“Our homes don’t just contain our life earnings, they contain our memories and dreams; they stand for what we are. To destroy one’s home should be taken as an equal crime to destroying one’s soul.” Marwa al-Sabouni, The Battle for Home, Memoirs of a Syrian Architect.
Recently, film footage emerged from Qaboun, a Damascus suburb that has seen fierce fighting between government forces and the Syrian opposition since the beginning of the war, including repeated airstrikes from the Syrian army. The film shows a city utterly devastated. Entire blocks are destroyed. Walls are missing from buildings; you can look inside to see staircases, exposed in their heart. Buildings have collapsed entirely, the streets are piled with rubble and satellite dishes, guardrails and building blocks.
In my experience, when people speak about endangered cultural heritage, they don’t give much thought to places like Qaboun, with its concrete buildings and urban sprawl. Yet Qaboun was home to some 90,000 people before the war: it was where these people built their homes, had their gardens, raised their families. And among those concrete buildings were architectural gems: the Omari Mosque, from the Mamluk period, considered one of the oldest in Damascus; the al-Hassan mosque, also from the Mamluk period, and the Al-Sahba Abu Bakr al-Sedeiq Mosque, known as the Great Mosque. All three have been damaged or destroyed in the war. Qaboun is also one of the gateways to “Rif Damashq”—the Damascus countryside, famous for its trees and agriculture.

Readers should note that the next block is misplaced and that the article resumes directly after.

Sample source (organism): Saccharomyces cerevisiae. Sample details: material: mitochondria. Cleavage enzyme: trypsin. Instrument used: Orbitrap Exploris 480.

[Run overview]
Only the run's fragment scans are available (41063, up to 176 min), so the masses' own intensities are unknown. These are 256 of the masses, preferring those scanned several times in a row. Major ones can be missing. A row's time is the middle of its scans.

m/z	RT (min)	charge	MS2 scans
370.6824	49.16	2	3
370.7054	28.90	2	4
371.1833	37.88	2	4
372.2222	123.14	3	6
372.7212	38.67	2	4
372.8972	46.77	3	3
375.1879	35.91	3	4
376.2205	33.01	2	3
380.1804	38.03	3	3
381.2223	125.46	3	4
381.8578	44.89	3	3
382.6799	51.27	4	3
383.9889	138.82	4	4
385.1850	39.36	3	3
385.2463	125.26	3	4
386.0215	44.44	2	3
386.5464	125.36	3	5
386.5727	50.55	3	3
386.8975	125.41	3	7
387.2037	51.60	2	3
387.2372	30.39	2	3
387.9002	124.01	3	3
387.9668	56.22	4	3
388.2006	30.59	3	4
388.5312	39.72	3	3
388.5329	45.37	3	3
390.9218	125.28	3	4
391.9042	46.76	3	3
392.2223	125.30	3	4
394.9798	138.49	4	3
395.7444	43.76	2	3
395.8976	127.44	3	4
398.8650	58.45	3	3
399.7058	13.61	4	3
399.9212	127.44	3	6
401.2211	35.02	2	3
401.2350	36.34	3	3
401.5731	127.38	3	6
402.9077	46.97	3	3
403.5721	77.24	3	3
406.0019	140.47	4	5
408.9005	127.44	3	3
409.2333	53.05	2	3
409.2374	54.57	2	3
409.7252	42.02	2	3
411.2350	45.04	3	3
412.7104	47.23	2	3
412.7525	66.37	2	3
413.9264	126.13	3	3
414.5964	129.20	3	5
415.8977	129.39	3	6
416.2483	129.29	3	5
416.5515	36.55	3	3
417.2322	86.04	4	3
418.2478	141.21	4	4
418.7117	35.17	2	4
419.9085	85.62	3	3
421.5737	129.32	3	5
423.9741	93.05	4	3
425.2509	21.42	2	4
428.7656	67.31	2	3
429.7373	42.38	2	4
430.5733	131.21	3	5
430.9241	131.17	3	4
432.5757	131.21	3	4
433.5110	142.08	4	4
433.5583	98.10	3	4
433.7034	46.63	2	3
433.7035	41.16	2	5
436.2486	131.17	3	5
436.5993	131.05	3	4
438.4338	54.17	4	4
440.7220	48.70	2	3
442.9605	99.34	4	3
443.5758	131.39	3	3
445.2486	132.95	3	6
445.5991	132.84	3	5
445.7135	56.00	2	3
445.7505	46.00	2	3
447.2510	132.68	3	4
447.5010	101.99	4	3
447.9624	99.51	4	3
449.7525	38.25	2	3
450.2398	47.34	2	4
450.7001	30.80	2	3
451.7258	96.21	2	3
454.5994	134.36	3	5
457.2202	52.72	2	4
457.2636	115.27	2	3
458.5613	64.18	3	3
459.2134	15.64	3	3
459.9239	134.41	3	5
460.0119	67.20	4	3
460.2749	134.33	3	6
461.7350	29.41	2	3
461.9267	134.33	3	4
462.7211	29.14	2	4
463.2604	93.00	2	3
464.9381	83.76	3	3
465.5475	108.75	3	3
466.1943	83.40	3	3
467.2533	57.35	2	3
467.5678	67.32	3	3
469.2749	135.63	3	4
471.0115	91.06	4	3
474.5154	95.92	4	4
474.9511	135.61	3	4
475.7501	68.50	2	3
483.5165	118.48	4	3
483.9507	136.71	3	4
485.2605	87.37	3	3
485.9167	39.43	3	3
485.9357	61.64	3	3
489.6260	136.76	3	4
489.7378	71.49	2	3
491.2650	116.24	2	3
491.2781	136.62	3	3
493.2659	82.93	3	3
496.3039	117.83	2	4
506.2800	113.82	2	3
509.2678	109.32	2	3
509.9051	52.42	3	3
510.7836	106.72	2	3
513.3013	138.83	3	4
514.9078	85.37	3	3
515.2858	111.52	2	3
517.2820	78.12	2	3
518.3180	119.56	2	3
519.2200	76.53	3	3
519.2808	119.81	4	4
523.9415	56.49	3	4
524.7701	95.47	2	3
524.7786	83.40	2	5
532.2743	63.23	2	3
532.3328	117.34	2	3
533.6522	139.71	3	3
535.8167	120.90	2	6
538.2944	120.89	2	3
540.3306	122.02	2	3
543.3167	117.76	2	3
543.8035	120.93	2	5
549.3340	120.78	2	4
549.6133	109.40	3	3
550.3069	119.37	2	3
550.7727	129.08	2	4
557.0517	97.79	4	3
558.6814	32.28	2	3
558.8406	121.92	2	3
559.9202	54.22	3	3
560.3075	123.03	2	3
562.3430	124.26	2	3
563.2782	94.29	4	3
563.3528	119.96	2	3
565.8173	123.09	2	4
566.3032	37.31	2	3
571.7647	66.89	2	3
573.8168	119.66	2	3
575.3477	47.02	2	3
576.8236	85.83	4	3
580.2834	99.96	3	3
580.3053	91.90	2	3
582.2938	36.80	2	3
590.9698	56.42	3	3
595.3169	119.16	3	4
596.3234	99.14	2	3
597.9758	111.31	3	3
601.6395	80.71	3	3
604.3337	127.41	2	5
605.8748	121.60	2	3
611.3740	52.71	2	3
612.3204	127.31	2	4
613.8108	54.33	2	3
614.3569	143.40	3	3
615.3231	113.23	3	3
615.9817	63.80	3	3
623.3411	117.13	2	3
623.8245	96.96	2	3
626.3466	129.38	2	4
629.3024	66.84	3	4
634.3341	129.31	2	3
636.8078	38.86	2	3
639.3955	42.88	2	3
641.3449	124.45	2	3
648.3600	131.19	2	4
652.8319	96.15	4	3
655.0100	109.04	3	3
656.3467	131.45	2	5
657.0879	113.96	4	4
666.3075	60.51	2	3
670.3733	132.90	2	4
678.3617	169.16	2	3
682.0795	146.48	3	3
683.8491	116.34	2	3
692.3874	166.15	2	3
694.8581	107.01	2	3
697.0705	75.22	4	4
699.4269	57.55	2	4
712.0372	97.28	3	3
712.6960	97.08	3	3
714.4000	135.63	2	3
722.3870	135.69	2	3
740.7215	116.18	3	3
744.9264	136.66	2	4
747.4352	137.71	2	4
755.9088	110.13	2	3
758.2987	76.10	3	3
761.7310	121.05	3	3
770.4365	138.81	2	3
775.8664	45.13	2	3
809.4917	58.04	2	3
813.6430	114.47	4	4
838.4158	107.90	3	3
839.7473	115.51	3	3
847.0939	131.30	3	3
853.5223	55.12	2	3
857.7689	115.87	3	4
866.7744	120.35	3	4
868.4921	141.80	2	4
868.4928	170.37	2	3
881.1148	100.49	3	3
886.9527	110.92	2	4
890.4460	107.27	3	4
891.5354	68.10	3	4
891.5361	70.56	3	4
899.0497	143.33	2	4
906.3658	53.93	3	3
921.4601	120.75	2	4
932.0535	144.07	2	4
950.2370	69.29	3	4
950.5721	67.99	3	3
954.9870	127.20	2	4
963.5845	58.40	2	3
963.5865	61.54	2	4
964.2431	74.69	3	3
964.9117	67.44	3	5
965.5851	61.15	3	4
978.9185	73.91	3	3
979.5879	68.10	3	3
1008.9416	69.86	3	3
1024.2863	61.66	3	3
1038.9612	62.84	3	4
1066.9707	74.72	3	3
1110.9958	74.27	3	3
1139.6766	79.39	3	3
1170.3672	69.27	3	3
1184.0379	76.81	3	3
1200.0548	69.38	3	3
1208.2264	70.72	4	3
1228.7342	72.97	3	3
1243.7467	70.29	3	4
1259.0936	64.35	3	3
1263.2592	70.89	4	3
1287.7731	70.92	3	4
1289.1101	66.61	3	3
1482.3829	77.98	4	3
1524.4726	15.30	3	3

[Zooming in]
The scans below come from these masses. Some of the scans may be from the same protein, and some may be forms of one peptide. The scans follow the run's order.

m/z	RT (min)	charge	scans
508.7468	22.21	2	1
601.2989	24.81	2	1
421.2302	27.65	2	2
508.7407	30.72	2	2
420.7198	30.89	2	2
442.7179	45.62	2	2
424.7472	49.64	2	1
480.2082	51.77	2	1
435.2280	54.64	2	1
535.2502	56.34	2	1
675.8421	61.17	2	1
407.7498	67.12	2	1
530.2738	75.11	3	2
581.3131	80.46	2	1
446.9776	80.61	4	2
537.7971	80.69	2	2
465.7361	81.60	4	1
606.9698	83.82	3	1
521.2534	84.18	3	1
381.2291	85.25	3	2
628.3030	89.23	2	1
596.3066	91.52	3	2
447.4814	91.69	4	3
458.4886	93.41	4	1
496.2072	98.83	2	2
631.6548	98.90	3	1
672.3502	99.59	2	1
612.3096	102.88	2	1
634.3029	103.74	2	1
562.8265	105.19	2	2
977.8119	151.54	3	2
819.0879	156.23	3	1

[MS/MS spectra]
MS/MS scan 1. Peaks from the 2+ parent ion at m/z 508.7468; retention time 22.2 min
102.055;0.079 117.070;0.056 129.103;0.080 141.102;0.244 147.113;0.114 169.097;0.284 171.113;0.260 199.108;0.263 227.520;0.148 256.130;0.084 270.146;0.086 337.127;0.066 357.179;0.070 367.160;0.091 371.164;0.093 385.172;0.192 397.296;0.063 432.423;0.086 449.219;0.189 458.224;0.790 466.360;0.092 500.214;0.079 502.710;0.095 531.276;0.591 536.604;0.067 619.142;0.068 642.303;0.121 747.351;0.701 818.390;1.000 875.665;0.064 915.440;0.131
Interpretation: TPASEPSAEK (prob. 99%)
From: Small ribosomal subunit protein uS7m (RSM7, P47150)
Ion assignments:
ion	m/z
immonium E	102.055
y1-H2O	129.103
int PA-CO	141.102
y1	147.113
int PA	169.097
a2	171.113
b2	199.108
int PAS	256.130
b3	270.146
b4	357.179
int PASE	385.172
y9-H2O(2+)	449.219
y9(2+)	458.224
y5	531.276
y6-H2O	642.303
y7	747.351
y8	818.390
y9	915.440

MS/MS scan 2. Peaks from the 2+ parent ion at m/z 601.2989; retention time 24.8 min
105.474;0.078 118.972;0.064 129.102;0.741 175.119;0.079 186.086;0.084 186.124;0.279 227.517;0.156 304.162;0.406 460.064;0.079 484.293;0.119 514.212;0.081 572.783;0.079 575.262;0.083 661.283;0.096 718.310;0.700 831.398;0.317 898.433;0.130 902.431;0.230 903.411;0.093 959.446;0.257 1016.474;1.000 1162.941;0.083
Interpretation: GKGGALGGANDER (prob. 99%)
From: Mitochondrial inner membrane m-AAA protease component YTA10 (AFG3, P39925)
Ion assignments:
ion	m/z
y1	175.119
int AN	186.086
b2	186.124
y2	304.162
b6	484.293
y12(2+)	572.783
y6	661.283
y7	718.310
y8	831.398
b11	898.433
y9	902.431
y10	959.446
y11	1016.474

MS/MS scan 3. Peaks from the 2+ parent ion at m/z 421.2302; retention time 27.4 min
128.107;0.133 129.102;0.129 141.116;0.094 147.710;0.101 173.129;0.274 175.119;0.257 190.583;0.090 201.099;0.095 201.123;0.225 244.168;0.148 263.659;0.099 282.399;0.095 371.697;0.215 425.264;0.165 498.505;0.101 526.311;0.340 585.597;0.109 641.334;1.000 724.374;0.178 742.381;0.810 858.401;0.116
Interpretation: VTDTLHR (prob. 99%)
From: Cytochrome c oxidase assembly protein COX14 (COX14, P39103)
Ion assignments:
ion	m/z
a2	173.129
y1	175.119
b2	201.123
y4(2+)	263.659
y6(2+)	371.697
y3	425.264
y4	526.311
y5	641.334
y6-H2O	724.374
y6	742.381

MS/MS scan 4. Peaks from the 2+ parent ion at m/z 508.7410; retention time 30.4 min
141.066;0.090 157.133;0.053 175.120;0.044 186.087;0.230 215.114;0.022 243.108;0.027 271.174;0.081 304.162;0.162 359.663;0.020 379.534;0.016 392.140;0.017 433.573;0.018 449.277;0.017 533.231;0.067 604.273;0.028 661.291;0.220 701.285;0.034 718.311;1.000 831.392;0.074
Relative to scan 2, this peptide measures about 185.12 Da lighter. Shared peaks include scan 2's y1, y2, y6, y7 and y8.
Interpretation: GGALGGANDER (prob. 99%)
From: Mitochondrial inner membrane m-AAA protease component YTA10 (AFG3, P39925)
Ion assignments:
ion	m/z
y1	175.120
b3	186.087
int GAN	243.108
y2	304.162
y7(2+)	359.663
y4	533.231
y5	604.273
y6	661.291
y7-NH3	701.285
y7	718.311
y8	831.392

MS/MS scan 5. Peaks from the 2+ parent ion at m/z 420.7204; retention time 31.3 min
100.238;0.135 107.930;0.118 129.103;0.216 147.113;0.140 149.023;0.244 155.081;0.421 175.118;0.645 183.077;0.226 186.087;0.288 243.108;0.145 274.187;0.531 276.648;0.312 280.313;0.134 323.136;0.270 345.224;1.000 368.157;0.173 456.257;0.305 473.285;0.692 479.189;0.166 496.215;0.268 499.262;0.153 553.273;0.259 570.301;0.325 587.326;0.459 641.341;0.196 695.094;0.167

The area’s most important heritage is its people, most of whom have been displaced because of the fighting. In Istanbul I sat down with Khaled, originally from Qaboun, and asked him about what mattered to him about the Qaboun he left behind. Here is his story about the beautiful trees in the fields outside of the city, and the house he built with his own hands. It has been slightly edited for clarity: I have used only his first name to protect his privacy.
Qaboun: In Khaled’s words
The best olive trees were from the area: olive trees and walnut trees. Of course the olive trees were very old, and from them we received oil as well as olives. In the summer we harvested zucchini and eggplant; they would take the tiniest eggplants and use them to make eggplant preserves.
There were fig trees, a lot of fig trees, with many varieties: the black fig, the Malaki fig, the Sultani, the Hamari, and–don’t ask me why they called it that—there was a delicious fig called the Masoni fig. That was the best fig.
And there were mulberries– the normal mulberries, which we called “toot baladi,” and then toot shami. The minute you held toot shami, you would immediately have it all over your hands, but it was incredibly delicious. You could take it and press it through a cloth, then add water, and you would have mulberry juice—“aseer toot shami.” That tasted like paradise.
The region of Qaboun was near two rivers: there was a river that went through the center, called the Yezid. It was a tributary of the Barada river, and at the end of the village there was a second tributary called the Tora. On the banks of that river, you could find zarour, or hawthorne trees.